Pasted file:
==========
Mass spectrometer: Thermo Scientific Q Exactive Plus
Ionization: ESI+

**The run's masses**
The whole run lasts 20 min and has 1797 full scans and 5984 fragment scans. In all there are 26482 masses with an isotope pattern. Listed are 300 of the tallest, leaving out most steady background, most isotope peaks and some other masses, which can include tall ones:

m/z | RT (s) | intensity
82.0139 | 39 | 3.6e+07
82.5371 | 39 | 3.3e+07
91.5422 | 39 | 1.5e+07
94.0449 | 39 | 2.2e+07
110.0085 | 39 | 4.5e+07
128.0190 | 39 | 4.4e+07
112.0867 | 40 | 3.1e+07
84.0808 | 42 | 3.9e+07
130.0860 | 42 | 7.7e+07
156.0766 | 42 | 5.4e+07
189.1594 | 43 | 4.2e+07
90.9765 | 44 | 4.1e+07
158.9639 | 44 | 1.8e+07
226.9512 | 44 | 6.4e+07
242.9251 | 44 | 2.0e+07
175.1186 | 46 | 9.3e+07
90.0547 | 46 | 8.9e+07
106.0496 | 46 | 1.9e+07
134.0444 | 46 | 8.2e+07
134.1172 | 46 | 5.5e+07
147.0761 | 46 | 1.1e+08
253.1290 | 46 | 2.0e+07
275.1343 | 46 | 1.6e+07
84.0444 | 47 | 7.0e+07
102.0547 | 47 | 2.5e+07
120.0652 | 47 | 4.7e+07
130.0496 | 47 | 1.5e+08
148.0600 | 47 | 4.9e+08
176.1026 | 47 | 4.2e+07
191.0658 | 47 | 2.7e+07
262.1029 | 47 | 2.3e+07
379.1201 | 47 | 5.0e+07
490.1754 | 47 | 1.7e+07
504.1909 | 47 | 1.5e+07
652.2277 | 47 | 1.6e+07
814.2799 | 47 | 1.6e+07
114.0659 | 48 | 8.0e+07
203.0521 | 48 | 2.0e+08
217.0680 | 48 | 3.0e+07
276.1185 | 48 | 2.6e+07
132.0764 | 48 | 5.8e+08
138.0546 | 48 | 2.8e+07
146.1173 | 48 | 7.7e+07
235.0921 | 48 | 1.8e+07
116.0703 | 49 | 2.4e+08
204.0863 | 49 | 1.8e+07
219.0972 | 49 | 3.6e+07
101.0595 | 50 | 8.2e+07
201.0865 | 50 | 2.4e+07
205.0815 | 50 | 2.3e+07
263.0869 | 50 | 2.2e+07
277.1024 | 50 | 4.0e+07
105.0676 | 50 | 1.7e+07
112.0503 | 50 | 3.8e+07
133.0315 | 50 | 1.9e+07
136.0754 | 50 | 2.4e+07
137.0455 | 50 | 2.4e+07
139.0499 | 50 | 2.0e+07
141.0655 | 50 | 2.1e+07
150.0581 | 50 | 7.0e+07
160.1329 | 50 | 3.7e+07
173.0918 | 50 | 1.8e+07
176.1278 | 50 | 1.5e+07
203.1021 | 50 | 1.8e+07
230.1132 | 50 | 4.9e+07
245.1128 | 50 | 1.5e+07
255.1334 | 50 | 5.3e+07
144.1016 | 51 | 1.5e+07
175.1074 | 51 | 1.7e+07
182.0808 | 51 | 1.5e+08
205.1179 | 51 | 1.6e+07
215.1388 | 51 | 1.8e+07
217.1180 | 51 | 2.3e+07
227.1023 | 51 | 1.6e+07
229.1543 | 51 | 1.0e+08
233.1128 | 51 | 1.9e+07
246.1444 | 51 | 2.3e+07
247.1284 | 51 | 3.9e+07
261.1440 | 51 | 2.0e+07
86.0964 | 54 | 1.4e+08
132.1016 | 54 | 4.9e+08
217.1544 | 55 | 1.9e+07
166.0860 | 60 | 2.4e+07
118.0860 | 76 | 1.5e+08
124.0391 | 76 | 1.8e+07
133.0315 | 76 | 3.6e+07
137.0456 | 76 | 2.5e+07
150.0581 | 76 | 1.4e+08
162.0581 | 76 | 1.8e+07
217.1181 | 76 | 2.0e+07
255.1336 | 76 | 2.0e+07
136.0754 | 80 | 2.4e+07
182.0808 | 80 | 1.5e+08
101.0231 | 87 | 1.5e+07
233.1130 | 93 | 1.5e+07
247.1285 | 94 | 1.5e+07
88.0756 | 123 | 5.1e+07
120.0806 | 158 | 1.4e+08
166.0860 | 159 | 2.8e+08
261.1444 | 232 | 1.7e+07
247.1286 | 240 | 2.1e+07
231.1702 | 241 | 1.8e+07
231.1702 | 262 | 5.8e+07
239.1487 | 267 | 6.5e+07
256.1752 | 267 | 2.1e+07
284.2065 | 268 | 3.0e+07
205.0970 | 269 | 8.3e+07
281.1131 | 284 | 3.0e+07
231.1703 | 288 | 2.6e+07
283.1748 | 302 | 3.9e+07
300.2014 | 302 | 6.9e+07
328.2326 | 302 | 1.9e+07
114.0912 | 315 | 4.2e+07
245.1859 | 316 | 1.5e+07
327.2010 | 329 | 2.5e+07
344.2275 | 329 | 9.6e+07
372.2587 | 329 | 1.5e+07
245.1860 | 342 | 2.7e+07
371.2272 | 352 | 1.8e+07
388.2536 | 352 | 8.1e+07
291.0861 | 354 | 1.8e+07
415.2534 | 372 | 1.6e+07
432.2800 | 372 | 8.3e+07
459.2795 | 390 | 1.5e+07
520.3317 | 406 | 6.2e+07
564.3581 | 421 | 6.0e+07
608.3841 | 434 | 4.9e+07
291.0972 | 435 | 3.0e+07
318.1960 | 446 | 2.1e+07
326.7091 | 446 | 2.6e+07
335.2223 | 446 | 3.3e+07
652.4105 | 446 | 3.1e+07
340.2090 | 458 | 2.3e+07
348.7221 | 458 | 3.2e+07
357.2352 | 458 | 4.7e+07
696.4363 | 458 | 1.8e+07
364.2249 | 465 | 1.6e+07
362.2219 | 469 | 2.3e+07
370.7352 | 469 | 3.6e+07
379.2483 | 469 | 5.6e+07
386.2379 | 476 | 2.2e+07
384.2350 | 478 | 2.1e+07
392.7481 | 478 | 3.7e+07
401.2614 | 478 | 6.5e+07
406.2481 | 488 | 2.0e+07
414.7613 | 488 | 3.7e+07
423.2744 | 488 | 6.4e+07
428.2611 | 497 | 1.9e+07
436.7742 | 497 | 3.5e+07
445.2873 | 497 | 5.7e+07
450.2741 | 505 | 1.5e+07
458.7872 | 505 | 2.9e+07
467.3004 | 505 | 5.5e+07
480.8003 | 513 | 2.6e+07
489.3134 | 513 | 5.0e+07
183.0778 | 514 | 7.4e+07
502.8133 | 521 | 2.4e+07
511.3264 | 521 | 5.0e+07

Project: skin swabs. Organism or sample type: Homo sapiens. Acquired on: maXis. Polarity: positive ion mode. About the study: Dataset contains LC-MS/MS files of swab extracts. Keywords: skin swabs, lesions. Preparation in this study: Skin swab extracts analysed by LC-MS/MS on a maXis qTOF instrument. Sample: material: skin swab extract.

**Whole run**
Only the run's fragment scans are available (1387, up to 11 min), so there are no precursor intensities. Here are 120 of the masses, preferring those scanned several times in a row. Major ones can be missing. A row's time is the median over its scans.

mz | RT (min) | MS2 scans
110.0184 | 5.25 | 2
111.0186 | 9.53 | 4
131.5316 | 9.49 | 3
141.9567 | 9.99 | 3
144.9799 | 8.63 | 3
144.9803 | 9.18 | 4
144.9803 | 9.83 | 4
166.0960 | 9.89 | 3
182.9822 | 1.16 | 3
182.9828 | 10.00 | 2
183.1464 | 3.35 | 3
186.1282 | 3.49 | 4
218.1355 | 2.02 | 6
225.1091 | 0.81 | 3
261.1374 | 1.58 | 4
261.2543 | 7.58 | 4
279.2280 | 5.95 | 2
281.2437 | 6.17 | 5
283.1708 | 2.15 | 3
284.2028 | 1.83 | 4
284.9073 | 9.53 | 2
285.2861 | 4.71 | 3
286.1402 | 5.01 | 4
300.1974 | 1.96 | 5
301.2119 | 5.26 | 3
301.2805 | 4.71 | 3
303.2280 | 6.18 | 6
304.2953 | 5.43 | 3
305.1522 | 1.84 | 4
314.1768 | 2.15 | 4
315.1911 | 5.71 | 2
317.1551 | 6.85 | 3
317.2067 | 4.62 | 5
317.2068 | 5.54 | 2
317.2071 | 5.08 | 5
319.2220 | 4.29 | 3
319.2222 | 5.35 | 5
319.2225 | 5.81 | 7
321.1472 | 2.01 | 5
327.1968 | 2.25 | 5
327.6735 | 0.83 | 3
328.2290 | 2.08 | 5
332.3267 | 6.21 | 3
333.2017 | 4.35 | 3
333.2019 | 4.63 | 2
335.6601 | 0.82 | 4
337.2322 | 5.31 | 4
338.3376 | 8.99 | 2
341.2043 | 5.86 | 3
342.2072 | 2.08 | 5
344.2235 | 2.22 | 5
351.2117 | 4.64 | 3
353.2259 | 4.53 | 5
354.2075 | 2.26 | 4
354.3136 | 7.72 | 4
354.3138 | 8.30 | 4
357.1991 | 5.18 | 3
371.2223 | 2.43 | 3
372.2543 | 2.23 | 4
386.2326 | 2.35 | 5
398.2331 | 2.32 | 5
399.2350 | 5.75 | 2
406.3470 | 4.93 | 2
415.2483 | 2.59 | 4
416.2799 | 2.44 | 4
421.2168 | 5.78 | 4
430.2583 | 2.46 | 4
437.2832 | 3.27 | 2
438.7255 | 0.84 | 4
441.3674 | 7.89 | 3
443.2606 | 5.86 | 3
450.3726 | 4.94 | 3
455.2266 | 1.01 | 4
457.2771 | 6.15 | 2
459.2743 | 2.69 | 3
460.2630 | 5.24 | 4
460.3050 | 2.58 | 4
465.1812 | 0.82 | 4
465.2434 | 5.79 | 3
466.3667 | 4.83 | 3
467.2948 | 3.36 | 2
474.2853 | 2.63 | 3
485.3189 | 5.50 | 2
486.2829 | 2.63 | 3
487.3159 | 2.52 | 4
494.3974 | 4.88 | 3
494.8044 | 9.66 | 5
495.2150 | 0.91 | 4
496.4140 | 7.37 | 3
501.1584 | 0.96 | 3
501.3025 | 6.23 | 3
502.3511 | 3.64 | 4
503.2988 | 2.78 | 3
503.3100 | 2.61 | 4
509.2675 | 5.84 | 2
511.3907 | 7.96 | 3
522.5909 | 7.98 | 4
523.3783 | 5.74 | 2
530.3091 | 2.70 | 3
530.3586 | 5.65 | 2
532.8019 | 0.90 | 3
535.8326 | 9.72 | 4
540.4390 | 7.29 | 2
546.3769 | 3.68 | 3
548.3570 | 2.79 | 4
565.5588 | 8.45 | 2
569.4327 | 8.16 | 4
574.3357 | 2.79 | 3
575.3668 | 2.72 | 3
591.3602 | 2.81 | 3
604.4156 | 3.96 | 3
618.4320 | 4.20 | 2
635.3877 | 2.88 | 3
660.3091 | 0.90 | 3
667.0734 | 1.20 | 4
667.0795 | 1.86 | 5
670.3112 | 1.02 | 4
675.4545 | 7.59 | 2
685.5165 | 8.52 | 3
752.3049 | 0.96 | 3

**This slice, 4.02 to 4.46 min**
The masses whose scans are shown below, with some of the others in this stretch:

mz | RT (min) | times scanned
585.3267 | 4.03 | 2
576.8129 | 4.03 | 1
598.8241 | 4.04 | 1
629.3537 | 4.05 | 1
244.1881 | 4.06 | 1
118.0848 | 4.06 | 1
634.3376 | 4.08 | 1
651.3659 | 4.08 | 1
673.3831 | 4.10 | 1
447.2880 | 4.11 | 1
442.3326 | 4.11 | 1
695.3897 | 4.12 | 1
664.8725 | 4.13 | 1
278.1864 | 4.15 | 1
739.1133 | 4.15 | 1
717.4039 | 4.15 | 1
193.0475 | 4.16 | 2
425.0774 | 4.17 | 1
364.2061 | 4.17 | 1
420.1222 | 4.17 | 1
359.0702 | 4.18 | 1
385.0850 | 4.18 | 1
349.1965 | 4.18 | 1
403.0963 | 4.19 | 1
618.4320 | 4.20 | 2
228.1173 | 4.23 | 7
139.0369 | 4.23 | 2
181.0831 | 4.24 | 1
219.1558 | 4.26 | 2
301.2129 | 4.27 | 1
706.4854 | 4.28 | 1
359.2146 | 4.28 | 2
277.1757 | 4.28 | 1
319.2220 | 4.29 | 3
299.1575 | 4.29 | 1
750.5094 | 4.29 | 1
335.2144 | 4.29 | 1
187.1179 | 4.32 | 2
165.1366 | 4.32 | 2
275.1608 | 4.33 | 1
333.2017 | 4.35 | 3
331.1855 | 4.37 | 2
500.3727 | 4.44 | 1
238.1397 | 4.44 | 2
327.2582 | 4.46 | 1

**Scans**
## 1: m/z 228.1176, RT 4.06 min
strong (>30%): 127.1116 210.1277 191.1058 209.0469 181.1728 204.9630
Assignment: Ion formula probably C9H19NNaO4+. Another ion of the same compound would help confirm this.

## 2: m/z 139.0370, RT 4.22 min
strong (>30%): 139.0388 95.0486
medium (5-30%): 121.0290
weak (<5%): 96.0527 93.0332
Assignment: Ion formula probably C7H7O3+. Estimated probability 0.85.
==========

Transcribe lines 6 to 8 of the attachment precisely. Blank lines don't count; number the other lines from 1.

82.0139 | 39 | 3.6e+07
82.5371 | 39 | 3.3e+07
91.5422 | 39 | 1.5e+07